And then as I grew older, it was more about the incredible lessons that patients teach me, the nobility and the grace that I get to see at work. My recognition that this is part of, you know, as I incurred losses, seeing other losses as a part of the cycle of life. And that's different than approaching it from a scientific standpoint or even a psychological standpoint. It's more universe ish. And then I would say the last few years in which I've also moved into storytelling about, as, you know, live telling us stories where I, I sometimes tell about clinic experiences with my patients is about teaching in China and part some of the lessons that I've learned. So it's worked for me in many wonderful ways. And I'm very grateful to my patients for allowing me to learn from them.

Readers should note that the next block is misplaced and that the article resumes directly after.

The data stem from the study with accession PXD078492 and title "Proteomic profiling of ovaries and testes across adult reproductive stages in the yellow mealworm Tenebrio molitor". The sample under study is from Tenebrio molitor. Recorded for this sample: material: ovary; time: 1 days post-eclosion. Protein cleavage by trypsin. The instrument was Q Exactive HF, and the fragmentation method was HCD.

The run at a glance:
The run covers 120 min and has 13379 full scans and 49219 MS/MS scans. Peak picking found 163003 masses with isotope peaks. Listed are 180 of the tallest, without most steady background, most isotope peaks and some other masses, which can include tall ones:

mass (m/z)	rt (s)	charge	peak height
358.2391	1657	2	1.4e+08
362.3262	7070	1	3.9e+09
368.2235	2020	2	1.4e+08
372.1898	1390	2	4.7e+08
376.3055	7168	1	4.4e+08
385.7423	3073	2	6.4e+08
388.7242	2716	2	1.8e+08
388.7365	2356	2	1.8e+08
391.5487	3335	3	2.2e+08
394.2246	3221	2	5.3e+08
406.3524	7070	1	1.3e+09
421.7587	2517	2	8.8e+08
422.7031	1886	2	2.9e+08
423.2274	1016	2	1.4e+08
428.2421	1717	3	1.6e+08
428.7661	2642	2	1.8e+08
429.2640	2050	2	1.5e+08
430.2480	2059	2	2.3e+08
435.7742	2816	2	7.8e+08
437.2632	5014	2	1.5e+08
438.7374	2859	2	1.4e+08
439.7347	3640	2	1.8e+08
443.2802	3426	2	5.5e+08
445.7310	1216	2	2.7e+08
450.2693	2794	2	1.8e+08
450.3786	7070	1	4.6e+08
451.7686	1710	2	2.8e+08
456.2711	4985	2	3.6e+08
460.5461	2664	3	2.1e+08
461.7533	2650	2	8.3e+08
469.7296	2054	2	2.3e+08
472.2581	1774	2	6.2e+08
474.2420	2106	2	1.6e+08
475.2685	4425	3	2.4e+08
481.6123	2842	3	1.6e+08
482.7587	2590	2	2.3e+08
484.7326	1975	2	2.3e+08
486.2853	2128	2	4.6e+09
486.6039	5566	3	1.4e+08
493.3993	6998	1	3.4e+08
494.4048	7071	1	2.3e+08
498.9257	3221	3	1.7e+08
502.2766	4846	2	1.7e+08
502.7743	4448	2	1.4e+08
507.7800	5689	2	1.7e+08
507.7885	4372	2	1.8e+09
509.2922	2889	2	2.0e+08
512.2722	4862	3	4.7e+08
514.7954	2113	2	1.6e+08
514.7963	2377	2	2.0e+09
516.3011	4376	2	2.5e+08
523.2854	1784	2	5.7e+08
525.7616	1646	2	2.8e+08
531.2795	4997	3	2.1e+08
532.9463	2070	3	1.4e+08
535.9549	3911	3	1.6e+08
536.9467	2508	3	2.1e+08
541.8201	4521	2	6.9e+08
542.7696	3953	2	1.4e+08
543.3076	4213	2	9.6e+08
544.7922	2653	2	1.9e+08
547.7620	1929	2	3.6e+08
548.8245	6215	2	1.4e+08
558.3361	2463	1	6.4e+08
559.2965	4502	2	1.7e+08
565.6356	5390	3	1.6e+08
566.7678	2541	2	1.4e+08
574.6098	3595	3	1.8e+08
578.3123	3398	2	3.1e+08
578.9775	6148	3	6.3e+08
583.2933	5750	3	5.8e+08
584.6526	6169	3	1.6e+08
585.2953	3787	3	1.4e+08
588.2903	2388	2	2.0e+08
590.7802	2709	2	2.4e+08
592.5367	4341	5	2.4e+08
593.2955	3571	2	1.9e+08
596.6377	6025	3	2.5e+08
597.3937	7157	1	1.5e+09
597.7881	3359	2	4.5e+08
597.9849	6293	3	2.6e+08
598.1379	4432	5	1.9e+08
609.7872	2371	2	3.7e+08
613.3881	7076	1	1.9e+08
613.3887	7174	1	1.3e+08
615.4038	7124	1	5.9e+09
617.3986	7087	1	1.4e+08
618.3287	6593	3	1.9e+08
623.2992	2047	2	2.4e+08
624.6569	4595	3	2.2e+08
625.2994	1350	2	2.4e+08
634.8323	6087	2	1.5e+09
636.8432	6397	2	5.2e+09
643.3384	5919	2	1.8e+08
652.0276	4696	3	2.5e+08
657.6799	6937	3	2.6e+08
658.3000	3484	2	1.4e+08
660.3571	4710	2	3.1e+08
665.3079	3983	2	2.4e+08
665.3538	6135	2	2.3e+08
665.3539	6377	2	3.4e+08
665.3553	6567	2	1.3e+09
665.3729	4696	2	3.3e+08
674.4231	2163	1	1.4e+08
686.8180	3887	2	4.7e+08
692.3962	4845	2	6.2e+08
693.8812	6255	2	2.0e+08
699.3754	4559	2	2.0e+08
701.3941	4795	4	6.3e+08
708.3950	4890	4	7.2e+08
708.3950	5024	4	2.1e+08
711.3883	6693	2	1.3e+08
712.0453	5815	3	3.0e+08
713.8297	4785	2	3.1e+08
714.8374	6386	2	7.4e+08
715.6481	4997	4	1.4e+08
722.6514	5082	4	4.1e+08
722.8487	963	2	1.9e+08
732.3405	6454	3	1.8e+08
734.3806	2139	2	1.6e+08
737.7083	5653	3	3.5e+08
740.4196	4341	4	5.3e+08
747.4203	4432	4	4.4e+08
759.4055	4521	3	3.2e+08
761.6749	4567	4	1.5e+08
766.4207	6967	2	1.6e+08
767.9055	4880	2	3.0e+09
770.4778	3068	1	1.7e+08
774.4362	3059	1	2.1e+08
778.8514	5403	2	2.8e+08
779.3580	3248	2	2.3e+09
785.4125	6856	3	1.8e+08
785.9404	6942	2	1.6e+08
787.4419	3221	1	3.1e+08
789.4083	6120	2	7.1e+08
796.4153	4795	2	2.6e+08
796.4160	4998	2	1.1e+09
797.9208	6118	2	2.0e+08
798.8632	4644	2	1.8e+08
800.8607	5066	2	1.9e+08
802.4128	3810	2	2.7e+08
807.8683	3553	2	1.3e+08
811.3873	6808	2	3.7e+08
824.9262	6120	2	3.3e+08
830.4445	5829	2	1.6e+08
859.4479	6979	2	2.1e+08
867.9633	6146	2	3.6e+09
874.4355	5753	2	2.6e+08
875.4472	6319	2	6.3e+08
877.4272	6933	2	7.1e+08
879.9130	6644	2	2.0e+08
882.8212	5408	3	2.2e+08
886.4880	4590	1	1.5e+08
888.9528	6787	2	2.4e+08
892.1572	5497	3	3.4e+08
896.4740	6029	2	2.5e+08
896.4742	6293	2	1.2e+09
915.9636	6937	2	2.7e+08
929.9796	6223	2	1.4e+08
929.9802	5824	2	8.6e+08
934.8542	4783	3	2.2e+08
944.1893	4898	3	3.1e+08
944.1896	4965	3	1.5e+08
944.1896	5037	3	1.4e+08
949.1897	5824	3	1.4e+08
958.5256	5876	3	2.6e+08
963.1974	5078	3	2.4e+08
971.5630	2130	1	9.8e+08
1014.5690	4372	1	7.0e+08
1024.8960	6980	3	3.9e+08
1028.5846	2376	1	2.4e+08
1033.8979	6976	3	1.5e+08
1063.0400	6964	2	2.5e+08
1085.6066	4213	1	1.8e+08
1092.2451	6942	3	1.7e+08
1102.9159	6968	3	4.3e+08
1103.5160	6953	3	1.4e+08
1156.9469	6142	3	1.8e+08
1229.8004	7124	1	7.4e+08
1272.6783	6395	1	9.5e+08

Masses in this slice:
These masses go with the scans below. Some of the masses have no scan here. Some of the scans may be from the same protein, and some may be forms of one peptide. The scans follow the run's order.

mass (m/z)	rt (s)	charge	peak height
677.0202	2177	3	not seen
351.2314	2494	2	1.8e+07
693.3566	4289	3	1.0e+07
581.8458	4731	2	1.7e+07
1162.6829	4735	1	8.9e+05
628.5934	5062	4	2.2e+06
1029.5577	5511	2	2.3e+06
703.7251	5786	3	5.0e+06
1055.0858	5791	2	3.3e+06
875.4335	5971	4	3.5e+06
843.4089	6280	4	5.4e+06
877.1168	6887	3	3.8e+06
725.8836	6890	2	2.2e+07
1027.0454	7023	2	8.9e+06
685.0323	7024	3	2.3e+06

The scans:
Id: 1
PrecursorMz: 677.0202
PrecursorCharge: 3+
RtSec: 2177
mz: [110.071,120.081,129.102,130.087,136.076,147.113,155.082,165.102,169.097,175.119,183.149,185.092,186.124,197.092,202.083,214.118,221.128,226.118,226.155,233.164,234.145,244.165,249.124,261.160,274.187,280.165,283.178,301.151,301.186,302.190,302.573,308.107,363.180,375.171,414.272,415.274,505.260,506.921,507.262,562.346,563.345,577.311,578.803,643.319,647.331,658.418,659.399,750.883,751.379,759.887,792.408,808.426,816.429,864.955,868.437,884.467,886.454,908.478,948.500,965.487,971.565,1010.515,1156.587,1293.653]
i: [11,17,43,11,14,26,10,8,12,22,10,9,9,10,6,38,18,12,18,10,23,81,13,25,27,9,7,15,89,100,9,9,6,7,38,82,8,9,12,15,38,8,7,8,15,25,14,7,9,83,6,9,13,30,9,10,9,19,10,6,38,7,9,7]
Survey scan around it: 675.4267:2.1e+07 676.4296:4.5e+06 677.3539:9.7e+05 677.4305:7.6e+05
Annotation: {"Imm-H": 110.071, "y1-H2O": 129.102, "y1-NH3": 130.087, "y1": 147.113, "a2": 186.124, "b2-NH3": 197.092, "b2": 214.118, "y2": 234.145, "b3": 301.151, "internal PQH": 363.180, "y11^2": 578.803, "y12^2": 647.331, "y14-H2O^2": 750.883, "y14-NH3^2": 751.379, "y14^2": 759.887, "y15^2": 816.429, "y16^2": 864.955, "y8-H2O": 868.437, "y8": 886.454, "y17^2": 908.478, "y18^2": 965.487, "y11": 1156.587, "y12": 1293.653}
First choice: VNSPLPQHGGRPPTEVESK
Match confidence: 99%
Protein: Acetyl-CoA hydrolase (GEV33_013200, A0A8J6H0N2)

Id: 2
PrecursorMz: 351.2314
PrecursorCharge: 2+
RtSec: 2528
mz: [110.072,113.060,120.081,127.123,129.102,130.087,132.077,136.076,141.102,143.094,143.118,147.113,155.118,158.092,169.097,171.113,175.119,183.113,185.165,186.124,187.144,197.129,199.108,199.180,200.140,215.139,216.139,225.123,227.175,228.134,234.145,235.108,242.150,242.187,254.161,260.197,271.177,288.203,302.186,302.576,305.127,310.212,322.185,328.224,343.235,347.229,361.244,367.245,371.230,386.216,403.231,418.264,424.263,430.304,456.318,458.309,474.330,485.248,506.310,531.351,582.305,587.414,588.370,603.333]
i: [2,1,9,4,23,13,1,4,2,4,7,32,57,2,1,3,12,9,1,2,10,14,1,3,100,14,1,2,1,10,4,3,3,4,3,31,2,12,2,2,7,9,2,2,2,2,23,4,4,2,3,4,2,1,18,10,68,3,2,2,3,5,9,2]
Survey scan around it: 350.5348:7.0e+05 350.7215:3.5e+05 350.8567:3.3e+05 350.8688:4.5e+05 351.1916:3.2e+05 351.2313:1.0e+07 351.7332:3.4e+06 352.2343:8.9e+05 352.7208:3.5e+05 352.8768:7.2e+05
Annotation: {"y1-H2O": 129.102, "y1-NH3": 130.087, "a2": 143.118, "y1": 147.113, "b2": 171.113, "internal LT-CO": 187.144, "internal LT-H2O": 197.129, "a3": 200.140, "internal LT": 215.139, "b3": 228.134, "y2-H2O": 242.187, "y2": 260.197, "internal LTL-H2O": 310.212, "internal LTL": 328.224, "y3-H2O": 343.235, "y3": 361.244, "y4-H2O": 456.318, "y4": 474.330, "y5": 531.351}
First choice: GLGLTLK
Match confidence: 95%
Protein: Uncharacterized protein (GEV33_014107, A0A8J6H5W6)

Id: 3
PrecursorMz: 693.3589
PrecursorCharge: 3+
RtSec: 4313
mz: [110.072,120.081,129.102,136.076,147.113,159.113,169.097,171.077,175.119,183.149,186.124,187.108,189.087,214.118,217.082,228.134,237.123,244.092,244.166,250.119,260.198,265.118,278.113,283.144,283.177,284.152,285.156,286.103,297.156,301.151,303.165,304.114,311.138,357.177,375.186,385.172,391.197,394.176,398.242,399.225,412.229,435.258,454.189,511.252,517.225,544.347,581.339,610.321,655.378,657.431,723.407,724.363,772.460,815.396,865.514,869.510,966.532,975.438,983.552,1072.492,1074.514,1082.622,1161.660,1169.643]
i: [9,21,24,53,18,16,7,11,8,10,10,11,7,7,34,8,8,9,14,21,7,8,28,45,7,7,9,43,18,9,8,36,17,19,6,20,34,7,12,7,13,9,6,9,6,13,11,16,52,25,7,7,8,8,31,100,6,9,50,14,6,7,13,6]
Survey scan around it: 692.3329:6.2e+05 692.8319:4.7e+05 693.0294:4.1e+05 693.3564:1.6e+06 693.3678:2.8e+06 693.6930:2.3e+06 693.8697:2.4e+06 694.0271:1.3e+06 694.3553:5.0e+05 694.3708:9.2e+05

Host: Well, that's a wonderful note to end on. I want to thank my guest, Dr. Robin Schoenthaler. She's a Radiation Oncologist with the Mass General Department of Radiation Oncology at Emerson Hospital. For more information, you can call (978) 287-3290 or visit If you found this podcast helpful, please share it on your social channels or check out the full podcast library for additional topics that may be interesting. This is Health Works Here, the podcast from Emerson Hospital. Thanks for listening.